GENET archive


APPROVAL / PLANTS: South African GE cassava and sorghum fieldtrials stopped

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TITLE:  Blow for first trials of GM cassava
SOURCE: African Centre for Biosafety, South Africa & GRAIN, Spain
AUTHOR: Press Release
DATE:   20.03.2007

Blow for first trials of GM cassava

South Africa 20 March 2007- The African Centre for Biosafety (ACB) and
GRAIN, congratulate the South African GMO regulatory authority, the
Executive Council, for refusing to allow the experimentation of open
field trials of GM cassava.

The Executive Council, comprising of ten officials from diverse
government departments, denied an application brought by the Agriculture
Research Council (ARC), to release GM cassava into the South Africa
environment. ARC's interest in the GM Cassava is to genetically improve
its starch content to be used as feedstock for a burgeoning biofuels market.

According to the EC, it found that ARC provided inadequate information
regarding the stability of the traits involved as well as the potential
for gene flow and thus could not conduct a proper assessment of the
risks posed by the GM cassava to the environment.

Cassava is one of the oldest cultivated crops and provides the primary
source of calories for 600 00 million people in the tropics, especially
tropical Africa.

"It is appropriate that the South African government should be concerned
about gene flow of GM cassava as it has a responsibility to small-holder
farmers all over Africa that depend on cassava to feed their families.
The narrow and misguided focus on GM cassava and biofuels will
exacerbate the destruction of biodiversity, loss of local markets, and
the contamination of farmers' varieties and wild species of cassava,"
said Elfrieda Pschorn-Strauss of GRAIN.

Late last year, the EC also rejected an application to conduct
experiments involving GM Sorghum. Currently, SA also has a de facto
moratorium on the approval of all new GM varieties for the purposes of
import into South Africa.

"We are cautiously watching a small but significant change taking place
in South Africa with regard to GM regulation and we will continue to
exert pressure on the South African authorities. " said Mariam Mayet of
the ACB.

Contact details:
Elfrieda Pschorn- Strauss, GRAIN +27 82 413 0502
Mariam Mayet, African Centre for Biosafety +27 83 269 4309

1. For information about the GM sorghum rejection and the de facto
moratorium, see "Africa's Sorghum Saved: Applause for Second GM
rejection" and "Is SA in the US WTO Sights Over GM Import Ban?"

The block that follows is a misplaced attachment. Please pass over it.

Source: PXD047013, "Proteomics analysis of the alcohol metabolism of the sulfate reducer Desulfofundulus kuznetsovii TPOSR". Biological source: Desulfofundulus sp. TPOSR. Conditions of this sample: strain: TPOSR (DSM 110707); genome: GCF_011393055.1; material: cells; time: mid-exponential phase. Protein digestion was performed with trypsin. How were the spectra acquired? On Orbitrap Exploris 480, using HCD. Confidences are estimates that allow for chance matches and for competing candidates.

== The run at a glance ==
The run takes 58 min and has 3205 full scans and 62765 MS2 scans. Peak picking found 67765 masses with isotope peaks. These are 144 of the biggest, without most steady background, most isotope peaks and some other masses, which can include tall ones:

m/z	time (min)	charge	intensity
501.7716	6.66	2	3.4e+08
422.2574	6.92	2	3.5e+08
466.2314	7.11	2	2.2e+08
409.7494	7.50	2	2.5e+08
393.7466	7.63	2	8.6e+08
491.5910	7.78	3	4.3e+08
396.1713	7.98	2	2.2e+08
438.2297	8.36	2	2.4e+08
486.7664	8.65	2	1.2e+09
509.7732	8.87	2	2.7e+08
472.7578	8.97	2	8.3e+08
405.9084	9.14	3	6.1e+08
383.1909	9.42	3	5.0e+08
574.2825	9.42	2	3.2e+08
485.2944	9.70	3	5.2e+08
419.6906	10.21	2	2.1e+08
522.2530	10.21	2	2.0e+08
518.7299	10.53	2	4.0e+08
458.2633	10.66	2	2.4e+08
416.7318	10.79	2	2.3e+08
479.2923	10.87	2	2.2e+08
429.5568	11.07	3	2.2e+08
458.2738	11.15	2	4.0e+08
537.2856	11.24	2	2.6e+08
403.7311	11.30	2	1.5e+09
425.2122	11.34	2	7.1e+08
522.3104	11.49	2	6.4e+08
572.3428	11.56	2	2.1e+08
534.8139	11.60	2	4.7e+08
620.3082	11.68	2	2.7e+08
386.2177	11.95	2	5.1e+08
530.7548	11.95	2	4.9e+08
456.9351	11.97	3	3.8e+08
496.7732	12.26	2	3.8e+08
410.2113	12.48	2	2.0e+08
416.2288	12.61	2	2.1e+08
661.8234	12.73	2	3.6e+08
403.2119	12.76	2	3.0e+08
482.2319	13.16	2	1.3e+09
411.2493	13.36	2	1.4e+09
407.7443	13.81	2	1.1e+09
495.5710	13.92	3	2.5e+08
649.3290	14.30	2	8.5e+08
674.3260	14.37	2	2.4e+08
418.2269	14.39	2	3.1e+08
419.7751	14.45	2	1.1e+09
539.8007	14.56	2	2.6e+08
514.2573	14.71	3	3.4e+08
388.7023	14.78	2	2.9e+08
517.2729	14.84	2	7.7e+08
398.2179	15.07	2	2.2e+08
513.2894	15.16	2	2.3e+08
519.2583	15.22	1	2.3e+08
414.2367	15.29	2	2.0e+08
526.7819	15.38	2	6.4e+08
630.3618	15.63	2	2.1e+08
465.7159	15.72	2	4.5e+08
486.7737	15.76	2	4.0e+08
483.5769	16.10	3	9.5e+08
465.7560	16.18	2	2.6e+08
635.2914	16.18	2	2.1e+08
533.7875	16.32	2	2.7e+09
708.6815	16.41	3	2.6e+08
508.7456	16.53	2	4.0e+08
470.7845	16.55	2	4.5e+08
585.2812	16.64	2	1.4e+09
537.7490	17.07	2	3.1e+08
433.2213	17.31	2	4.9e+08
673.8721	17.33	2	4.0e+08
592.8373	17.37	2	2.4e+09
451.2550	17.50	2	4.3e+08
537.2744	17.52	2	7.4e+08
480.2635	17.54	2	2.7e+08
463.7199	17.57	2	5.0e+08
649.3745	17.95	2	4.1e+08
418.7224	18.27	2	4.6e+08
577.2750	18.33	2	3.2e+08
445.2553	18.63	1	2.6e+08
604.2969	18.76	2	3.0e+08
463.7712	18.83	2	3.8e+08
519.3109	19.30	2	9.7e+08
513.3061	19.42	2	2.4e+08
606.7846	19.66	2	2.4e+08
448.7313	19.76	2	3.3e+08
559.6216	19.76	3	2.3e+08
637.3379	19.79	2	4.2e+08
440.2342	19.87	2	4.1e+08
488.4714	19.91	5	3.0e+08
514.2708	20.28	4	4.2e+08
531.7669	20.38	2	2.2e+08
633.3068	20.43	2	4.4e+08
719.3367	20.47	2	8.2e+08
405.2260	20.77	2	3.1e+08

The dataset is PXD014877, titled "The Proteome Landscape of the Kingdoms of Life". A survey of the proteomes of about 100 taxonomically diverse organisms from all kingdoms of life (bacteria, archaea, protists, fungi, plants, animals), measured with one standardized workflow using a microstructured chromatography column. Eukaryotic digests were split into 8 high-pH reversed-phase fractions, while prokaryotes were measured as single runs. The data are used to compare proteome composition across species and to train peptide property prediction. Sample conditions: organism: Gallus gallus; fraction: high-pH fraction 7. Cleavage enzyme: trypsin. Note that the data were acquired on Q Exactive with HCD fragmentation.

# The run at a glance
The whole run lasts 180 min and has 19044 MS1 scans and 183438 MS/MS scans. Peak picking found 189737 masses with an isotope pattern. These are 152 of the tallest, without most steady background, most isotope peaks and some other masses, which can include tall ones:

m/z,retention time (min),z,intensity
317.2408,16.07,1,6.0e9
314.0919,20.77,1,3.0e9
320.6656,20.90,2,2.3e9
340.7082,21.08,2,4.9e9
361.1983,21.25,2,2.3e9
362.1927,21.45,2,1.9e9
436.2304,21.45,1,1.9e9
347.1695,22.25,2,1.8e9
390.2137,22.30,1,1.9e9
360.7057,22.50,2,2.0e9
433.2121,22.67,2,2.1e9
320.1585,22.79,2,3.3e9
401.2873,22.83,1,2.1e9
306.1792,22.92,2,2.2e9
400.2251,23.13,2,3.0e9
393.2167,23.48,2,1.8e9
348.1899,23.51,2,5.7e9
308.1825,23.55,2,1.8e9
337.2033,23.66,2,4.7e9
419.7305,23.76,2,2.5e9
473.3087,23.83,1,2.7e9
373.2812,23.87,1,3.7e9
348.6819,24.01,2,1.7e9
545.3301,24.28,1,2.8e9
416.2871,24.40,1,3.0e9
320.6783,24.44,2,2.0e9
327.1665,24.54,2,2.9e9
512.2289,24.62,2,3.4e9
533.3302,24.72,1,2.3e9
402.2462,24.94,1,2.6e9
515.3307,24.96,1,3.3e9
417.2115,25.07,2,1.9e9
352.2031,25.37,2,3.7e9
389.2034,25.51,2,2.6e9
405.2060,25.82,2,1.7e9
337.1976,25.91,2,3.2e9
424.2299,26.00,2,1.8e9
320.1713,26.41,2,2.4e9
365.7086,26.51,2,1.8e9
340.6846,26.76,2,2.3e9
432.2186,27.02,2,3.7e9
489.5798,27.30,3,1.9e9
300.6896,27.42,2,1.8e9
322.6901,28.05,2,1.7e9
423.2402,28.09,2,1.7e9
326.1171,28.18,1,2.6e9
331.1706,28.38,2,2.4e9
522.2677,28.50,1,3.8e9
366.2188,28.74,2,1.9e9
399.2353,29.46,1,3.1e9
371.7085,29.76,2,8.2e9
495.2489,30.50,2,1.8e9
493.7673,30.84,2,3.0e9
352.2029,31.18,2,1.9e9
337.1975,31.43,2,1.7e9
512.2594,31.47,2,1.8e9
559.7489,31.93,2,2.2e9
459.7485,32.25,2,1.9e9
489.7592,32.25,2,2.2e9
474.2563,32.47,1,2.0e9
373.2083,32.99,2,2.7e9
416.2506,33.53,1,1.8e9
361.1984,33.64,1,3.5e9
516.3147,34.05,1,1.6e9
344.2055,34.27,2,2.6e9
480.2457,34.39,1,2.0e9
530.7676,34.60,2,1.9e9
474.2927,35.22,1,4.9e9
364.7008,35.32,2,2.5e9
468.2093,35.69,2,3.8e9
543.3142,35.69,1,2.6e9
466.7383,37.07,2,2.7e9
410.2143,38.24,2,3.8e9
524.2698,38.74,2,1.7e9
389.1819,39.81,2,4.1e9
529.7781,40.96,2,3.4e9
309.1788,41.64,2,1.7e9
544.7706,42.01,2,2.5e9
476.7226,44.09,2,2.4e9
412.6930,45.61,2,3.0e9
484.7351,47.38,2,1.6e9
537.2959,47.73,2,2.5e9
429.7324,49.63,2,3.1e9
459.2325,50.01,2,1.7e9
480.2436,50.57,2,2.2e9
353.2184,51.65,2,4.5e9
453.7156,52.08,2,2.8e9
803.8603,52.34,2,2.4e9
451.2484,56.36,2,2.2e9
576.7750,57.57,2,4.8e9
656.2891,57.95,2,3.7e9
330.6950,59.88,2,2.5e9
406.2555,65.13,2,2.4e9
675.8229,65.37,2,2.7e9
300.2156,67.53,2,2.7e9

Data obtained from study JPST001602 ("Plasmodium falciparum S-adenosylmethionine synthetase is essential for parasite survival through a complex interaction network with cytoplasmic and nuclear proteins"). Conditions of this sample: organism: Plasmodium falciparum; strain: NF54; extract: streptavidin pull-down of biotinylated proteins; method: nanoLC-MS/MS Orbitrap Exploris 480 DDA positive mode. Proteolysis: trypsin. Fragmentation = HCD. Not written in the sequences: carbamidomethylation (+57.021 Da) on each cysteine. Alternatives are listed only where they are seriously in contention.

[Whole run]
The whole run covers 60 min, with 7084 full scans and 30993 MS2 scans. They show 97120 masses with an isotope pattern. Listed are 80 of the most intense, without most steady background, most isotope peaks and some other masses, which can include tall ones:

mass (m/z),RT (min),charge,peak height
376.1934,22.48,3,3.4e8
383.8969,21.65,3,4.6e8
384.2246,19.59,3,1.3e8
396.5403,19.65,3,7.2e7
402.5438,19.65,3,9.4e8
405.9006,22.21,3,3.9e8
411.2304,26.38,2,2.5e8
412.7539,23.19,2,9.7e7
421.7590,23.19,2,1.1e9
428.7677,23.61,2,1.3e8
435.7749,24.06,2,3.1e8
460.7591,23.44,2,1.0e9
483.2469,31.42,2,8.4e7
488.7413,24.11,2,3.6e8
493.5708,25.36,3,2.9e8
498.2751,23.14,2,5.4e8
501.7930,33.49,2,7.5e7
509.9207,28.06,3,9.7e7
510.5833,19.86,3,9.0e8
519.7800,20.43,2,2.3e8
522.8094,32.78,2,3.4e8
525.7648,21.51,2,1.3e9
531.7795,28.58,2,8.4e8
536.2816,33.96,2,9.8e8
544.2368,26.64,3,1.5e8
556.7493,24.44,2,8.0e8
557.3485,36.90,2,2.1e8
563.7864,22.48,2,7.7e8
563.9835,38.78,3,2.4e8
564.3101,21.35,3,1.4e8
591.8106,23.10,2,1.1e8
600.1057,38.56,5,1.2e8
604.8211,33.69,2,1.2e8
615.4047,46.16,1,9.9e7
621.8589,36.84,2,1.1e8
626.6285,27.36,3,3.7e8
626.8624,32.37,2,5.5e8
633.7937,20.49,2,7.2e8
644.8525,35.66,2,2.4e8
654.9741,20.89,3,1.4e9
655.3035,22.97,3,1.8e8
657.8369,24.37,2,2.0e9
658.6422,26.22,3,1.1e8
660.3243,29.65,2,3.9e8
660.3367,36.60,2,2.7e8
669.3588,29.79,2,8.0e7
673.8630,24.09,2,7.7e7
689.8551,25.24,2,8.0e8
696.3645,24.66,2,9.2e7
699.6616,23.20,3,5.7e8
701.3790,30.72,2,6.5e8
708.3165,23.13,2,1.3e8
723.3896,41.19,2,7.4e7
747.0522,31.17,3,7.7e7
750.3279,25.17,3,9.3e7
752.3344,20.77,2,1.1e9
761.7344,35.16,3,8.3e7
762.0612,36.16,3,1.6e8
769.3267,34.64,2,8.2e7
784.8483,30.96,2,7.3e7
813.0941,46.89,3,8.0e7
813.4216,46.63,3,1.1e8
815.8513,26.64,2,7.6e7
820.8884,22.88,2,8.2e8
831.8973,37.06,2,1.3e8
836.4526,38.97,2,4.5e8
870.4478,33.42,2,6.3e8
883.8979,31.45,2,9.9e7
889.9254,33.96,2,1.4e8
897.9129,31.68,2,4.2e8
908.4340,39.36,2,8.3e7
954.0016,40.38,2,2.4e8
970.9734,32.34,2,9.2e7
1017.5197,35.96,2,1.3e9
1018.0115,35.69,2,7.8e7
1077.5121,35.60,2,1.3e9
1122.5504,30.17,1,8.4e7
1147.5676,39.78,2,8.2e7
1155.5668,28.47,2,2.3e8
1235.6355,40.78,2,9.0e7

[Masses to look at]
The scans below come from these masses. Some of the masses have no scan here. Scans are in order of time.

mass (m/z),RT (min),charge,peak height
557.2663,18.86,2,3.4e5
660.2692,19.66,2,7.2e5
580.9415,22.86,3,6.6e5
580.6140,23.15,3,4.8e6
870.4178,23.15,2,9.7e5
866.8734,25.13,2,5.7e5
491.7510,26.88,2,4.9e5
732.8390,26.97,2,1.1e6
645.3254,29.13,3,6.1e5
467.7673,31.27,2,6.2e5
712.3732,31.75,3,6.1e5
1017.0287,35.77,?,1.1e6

2. The ACB and GRAIN have submitted comprehensive objections to the
field trials, supported by NGOs and individuals, and these can be viewed at

3. Last year, the Donald Danfoth Centre's GM virus-resistant varieties
of cassava, developed seven years ago, failed dismally when it lost
resistant to the African Cassava Mosaic Virus Disease (CMVD), see "GM
Cassava Fails in Africa"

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                                  PART II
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TITLE:  Africa's sorghum saved: Applause for second GM sorghum rejection
SOURCE: African Centre for Biosafety, South Africa
AUTHOR: Press Release
DATE:   03.02.2007

Africa's sorghum saved: Applause for second GM sorghum rejection

The African Centre for Biosafety (ACB) hails the decision taken by the
Executive Council (EC)-South Africa's GM regulatory body on the 30
January 2007 to turn down an application by the Council for Scientific
and Industrial Research's (CSIR) to conduct experiments with genetically
modified (GM) sorghum in a level three containment facility. This
decision was taken against the backdrop that Africa is the centre of
origin for sorghum where (including in South Africa), a large number of
sexually compatible weeds, wild relatives strains and races of
cultivated sorghum occur.

While the EC will make its reasons for the rejection available in due
course, it previously (in June 2006) turned down a similar application
when it cited environmental concerns about gene flow from transgenic
sorghum to South Africa's biodiversity.

The ACB lodged an objection to the application and raised strong
concerns that GM sorghum would introgress into wild relatives. "Some
activities just cannot be permitted and should be regarded as NO GO
options" said Mariam Mayet, founder of the ACB. 

"The risks posed by GM sorghum to sorghum wild and weedy relatives
cannot be tolerated at all and the granting of a permit will be
tantamount to a licence to contaminating Africa's heritage. Even
containment in a level three facility will not negate the concerns that
will remain, if the GM sorghum was to be tested in open field trials
with the objective of commercialisation" said Mayet. 

This decision is a severe and final blow to the African Biotechnology
Sorghum Project (ABS), bankrolled by Bill and Melinda Gates to the tune
of millions of dollars, to bring GM sorghum to Africa's poor. The ABS is
spearheaded by a consortium, which includes Pioneer Hi-Bred
International, Florence Wambugu's Africa Harvest Biotechnology
International, Rockerfeller Foundation-backed African Agricultural
Technology Foundation (AATF), the CSIR, the Agricultural Research
Council etc. 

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